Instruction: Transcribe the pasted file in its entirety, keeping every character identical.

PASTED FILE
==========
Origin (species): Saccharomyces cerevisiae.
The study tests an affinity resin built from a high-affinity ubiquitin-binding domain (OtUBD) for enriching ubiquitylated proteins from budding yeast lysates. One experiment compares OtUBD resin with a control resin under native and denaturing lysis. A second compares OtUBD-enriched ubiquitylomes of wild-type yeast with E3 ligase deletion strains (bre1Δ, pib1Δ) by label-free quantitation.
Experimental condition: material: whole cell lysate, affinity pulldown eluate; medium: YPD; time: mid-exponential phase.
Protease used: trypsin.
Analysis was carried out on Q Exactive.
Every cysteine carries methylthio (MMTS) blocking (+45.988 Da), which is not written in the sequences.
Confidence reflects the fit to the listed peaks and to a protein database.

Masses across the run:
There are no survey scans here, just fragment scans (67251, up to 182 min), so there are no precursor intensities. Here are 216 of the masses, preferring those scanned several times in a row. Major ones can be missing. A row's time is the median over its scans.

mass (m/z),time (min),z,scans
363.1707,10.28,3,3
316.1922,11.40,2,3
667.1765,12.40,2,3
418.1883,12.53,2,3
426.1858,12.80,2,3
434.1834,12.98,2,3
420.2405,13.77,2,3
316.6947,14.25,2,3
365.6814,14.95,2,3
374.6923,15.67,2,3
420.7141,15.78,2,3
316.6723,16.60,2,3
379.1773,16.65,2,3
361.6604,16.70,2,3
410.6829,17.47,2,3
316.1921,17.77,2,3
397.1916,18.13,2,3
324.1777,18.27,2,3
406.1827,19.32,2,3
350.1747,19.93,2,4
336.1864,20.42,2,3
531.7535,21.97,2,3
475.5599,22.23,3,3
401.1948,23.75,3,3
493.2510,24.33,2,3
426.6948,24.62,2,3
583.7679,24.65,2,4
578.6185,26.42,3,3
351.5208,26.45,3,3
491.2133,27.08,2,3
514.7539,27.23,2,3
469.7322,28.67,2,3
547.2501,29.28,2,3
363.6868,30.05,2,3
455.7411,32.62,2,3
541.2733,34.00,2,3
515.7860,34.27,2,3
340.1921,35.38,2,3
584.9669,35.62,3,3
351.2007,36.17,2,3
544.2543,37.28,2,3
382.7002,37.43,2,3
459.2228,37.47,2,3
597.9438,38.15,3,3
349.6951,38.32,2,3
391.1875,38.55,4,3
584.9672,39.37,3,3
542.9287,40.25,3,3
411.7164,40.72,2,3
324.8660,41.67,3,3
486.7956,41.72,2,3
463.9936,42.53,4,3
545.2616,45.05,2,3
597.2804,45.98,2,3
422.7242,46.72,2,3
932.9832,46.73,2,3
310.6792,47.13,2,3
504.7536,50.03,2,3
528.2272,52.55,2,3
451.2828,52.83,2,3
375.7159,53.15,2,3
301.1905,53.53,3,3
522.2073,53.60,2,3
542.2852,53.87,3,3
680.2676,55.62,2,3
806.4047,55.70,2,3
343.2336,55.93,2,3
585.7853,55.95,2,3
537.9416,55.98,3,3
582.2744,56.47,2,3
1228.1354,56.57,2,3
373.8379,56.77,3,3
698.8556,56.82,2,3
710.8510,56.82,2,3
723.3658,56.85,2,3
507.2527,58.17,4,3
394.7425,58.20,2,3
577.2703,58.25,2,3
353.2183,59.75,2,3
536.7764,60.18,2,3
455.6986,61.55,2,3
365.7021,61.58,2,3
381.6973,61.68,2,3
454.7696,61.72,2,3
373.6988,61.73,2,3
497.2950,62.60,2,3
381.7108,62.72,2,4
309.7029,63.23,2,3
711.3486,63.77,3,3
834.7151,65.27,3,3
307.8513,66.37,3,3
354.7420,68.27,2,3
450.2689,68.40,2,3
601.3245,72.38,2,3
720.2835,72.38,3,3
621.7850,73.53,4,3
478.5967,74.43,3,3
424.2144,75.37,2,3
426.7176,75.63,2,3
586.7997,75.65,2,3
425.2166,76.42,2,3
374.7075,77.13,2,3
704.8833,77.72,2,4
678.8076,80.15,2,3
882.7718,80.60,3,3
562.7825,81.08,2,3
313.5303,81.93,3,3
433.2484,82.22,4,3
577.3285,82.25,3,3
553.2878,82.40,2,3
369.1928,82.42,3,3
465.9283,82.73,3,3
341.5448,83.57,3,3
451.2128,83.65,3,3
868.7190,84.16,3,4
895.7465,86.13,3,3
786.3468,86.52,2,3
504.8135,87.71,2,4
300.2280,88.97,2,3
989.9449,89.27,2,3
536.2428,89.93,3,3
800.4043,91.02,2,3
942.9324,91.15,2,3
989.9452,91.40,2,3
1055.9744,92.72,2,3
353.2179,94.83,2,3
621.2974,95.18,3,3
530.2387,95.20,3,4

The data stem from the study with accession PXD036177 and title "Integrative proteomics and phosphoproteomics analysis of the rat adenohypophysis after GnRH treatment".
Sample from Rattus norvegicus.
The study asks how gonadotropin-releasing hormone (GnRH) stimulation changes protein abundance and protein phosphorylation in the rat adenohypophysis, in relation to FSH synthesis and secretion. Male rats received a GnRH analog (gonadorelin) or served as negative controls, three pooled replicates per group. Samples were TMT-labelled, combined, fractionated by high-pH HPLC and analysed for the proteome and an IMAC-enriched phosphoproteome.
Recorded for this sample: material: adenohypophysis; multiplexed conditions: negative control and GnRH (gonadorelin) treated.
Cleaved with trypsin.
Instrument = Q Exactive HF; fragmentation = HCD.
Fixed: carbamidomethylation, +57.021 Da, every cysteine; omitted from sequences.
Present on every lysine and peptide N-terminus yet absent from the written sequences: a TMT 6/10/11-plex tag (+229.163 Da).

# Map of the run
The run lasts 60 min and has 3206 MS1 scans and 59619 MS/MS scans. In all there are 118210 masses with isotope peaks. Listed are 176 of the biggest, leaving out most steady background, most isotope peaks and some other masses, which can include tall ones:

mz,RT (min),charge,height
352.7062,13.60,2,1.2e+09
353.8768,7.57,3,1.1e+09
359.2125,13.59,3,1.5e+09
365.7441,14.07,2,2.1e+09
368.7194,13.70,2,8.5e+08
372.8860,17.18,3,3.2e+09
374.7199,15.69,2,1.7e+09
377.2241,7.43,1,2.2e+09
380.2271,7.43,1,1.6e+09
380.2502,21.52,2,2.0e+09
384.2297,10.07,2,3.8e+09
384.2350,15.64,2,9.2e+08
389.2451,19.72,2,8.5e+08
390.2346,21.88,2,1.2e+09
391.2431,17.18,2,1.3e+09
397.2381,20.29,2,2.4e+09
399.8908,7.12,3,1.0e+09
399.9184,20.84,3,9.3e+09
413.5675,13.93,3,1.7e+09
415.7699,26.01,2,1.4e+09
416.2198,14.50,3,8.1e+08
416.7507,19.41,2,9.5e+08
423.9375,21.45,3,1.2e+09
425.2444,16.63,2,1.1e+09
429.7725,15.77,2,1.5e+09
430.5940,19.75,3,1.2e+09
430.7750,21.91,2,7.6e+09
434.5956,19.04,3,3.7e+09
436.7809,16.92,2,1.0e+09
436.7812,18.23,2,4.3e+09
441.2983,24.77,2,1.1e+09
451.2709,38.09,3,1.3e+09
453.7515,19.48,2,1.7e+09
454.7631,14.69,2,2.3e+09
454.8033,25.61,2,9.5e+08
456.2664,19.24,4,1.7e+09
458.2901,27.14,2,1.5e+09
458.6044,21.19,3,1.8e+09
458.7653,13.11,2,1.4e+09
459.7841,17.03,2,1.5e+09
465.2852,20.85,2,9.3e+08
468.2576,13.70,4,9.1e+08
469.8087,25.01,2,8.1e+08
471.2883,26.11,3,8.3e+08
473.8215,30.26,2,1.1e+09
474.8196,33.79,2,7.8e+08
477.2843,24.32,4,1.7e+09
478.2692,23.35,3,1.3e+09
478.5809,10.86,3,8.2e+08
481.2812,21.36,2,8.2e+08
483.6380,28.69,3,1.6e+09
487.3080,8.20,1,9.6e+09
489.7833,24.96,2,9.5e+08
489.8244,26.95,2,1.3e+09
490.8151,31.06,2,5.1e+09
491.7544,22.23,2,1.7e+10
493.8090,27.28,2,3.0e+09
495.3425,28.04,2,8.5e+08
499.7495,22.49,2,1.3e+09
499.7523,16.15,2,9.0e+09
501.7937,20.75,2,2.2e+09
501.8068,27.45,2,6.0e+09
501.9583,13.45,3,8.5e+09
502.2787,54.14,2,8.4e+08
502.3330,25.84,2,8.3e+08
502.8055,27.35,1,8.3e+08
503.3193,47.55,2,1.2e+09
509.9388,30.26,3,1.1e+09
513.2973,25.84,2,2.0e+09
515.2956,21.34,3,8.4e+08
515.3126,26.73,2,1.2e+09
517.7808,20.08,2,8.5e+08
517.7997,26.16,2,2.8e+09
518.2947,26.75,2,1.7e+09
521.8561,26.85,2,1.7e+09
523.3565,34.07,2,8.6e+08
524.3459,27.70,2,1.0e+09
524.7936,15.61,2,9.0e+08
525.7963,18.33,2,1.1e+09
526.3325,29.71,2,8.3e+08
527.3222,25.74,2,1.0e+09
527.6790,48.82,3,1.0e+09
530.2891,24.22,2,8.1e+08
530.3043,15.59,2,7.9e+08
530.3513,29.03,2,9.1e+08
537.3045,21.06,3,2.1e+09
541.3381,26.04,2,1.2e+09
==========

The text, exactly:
Origin (species): Saccharomyces cerevisiae.
The study tests an affinity resin built from a high-affinity ubiquitin-binding domain (OtUBD) for enriching ubiquitylated proteins from budding yeast lysates. One experiment compares OtUBD resin with a control resin under native and denaturing lysis. A second compares OtUBD-enriched ubiquitylomes of wild-type yeast with E3 ligase deletion strains (bre1Δ, pib1Δ) by label-free quantitation.
Experimental condition: material: whole cell lysate, affinity pulldown eluate; medium: YPD; time: mid-exponential phase.
Protease used: trypsin.
Analysis was carried out on Q Exactive.
Every cysteine carries methylthio (MMTS) blocking (+45.988 Da), which is not written in the sequences.
Confidence reflects the fit to the listed peaks and to a protein database.

Masses across the run:
There are no survey scans here, just fragment scans (67251, up to 182 min), so there are no precursor intensities. Here are 216 of the masses, preferring those scanned several times in a row. Major ones can be missing. A row's time is the median over its scans.

mass (m/z),time (min),z,scans
363.1707,10.28,3,3
316.1922,11.40,2,3
667.1765,12.40,2,3
418.1883,12.53,2,3
426.1858,12.80,2,3
434.1834,12.98,2,3
420.2405,13.77,2,3
316.6947,14.25,2,3
365.6814,14.95,2,3
374.6923,15.67,2,3
420.7141,15.78,2,3
316.6723,16.60,2,3
379.1773,16.65,2,3
361.6604,16.70,2,3
410.6829,17.47,2,3
316.1921,17.77,2,3
397.1916,18.13,2,3
324.1777,18.27,2,3
406.1827,19.32,2,3
350.1747,19.93,2,4
336.1864,20.42,2,3
531.7535,21.97,2,3
475.5599,22.23,3,3
401.1948,23.75,3,3
493.2510,24.33,2,3
426.6948,24.62,2,3
583.7679,24.65,2,4
578.6185,26.42,3,3
351.5208,26.45,3,3
491.2133,27.08,2,3
514.7539,27.23,2,3
469.7322,28.67,2,3
547.2501,29.28,2,3
363.6868,30.05,2,3
455.7411,32.62,2,3
541.2733,34.00,2,3
515.7860,34.27,2,3
340.1921,35.38,2,3
584.9669,35.62,3,3
351.2007,36.17,2,3
544.2543,37.28,2,3
382.7002,37.43,2,3
459.2228,37.47,2,3
597.9438,38.15,3,3
349.6951,38.32,2,3
391.1875,38.55,4,3
584.9672,39.37,3,3
542.9287,40.25,3,3
411.7164,40.72,2,3
324.8660,41.67,3,3
486.7956,41.72,2,3
463.9936,42.53,4,3
545.2616,45.05,2,3
597.2804,45.98,2,3
422.7242,46.72,2,3
932.9832,46.73,2,3
310.6792,47.13,2,3
504.7536,50.03,2,3
528.2272,52.55,2,3
451.2828,52.83,2,3
375.7159,53.15,2,3
301.1905,53.53,3,3
522.2073,53.60,2,3
542.2852,53.87,3,3
680.2676,55.62,2,3
806.4047,55.70,2,3
343.2336,55.93,2,3
585.7853,55.95,2,3
537.9416,55.98,3,3
582.2744,56.47,2,3
1228.1354,56.57,2,3
373.8379,56.77,3,3
698.8556,56.82,2,3
710.8510,56.82,2,3
723.3658,56.85,2,3
507.2527,58.17,4,3
394.7425,58.20,2,3
577.2703,58.25,2,3
353.2183,59.75,2,3
536.7764,60.18,2,3
455.6986,61.55,2,3
365.7021,61.58,2,3
381.6973,61.68,2,3
454.7696,61.72,2,3
373.6988,61.73,2,3
497.2950,62.60,2,3
381.7108,62.72,2,4
309.7029,63.23,2,3
711.3486,63.77,3,3
834.7151,65.27,3,3
307.8513,66.37,3,3
354.7420,68.27,2,3
450.2689,68.40,2,3
601.3245,72.38,2,3
720.2835,72.38,3,3
621.7850,73.53,4,3
478.5967,74.43,3,3
424.2144,75.37,2,3
426.7176,75.63,2,3
586.7997,75.65,2,3
425.2166,76.42,2,3
374.7075,77.13,2,3
704.8833,77.72,2,4
678.8076,80.15,2,3
882.7718,80.60,3,3
562.7825,81.08,2,3
313.5303,81.93,3,3
433.2484,82.22,4,3
577.3285,82.25,3,3
553.2878,82.40,2,3
369.1928,82.42,3,3
465.9283,82.73,3,3
341.5448,83.57,3,3
451.2128,83.65,3,3
868.7190,84.16,3,4
895.7465,86.13,3,3
786.3468,86.52,2,3
504.8135,87.71,2,4
300.2280,88.97,2,3
989.9449,89.27,2,3
536.2428,89.93,3,3
800.4043,91.02,2,3
942.9324,91.15,2,3
989.9452,91.40,2,3
1055.9744,92.72,2,3
353.2179,94.83,2,3
621.2974,95.18,3,3
530.2387,95.20,3,4

The data stem from the study with accession PXD036177 and title "Integrative proteomics and phosphoproteomics analysis of the rat adenohypophysis after GnRH treatment".
Sample from Rattus norvegicus.
The study asks how gonadotropin-releasing hormone (GnRH) stimulation changes protein abundance and protein phosphorylation in the rat adenohypophysis, in relation to FSH synthesis and secretion. Male rats received a GnRH analog (gonadorelin) or served as negative controls, three pooled replicates per group. Samples were TMT-labelled, combined, fractionated by high-pH HPLC and analysed for the proteome and an IMAC-enriched phosphoproteome.
Recorded for this sample: material: adenohypophysis; multiplexed conditions: negative control and GnRH (gonadorelin) treated.
Cleaved with trypsin.
Instrument = Q Exactive HF; fragmentation = HCD.
Fixed: carbamidomethylation, +57.021 Da, every cysteine; omitted from sequences.
Present on every lysine and peptide N-terminus yet absent from the written sequences: a TMT 6/10/11-plex tag (+229.163 Da).

# Map of the run
The run lasts 60 min and has 3206 MS1 scans and 59619 MS/MS scans. In all there are 118210 masses with isotope peaks. Listed are 176 of the biggest, leaving out most steady background, most isotope peaks and some other masses, which can include tall ones:

mz,RT (min),charge,height
352.7062,13.60,2,1.2e+09
353.8768,7.57,3,1.1e+09
359.2125,13.59,3,1.5e+09
365.7441,14.07,2,2.1e+09
368.7194,13.70,2,8.5e+08
372.8860,17.18,3,3.2e+09
374.7199,15.69,2,1.7e+09
377.2241,7.43,1,2.2e+09
380.2271,7.43,1,1.6e+09
380.2502,21.52,2,2.0e+09
384.2297,10.07,2,3.8e+09
384.2350,15.64,2,9.2e+08
389.2451,19.72,2,8.5e+08
390.2346,21.88,2,1.2e+09
391.2431,17.18,2,1.3e+09
397.2381,20.29,2,2.4e+09
399.8908,7.12,3,1.0e+09
399.9184,20.84,3,9.3e+09
413.5675,13.93,3,1.7e+09
415.7699,26.01,2,1.4e+09
416.2198,14.50,3,8.1e+08
416.7507,19.41,2,9.5e+08
423.9375,21.45,3,1.2e+09
425.2444,16.63,2,1.1e+09
429.7725,15.77,2,1.5e+09
430.5940,19.75,3,1.2e+09
430.7750,21.91,2,7.6e+09
434.5956,19.04,3,3.7e+09
436.7809,16.92,2,1.0e+09
436.7812,18.23,2,4.3e+09
441.2983,24.77,2,1.1e+09
451.2709,38.09,3,1.3e+09
453.7515,19.48,2,1.7e+09
454.7631,14.69,2,2.3e+09
454.8033,25.61,2,9.5e+08
456.2664,19.24,4,1.7e+09
458.2901,27.14,2,1.5e+09
458.6044,21.19,3,1.8e+09
458.7653,13.11,2,1.4e+09
459.7841,17.03,2,1.5e+09
465.2852,20.85,2,9.3e+08
468.2576,13.70,4,9.1e+08
469.8087,25.01,2,8.1e+08
471.2883,26.11,3,8.3e+08
473.8215,30.26,2,1.1e+09
474.8196,33.79,2,7.8e+08
477.2843,24.32,4,1.7e+09
478.2692,23.35,3,1.3e+09
478.5809,10.86,3,8.2e+08
481.2812,21.36,2,8.2e+08
483.6380,28.69,3,1.6e+09
487.3080,8.20,1,9.6e+09
489.7833,24.96,2,9.5e+08
489.8244,26.95,2,1.3e+09
490.8151,31.06,2,5.1e+09
491.7544,22.23,2,1.7e+10
493.8090,27.28,2,3.0e+09
495.3425,28.04,2,8.5e+08
499.7495,22.49,2,1.3e+09
499.7523,16.15,2,9.0e+09
501.7937,20.75,2,2.2e+09
501.8068,27.45,2,6.0e+09
501.9583,13.45,3,8.5e+09
502.2787,54.14,2,8.4e+08
502.3330,25.84,2,8.3e+08
502.8055,27.35,1,8.3e+08
503.3193,47.55,2,1.2e+09
509.9388,30.26,3,1.1e+09
513.2973,25.84,2,2.0e+09
515.2956,21.34,3,8.4e+08
515.3126,26.73,2,1.2e+09
517.7808,20.08,2,8.5e+08
517.7997,26.16,2,2.8e+09
518.2947,26.75,2,1.7e+09
521.8561,26.85,2,1.7e+09
523.3565,34.07,2,8.6e+08
524.3459,27.70,2,1.0e+09
524.7936,15.61,2,9.0e+08
525.7963,18.33,2,1.1e+09
526.3325,29.71,2,8.3e+08
527.3222,25.74,2,1.0e+09
527.6790,48.82,3,1.0e+09
530.2891,24.22,2,8.1e+08
530.3043,15.59,2,7.9e+08
530.3513,29.03,2,9.1e+08
537.3045,21.06,3,2.1e+09
541.3381,26.04,2,1.2e+09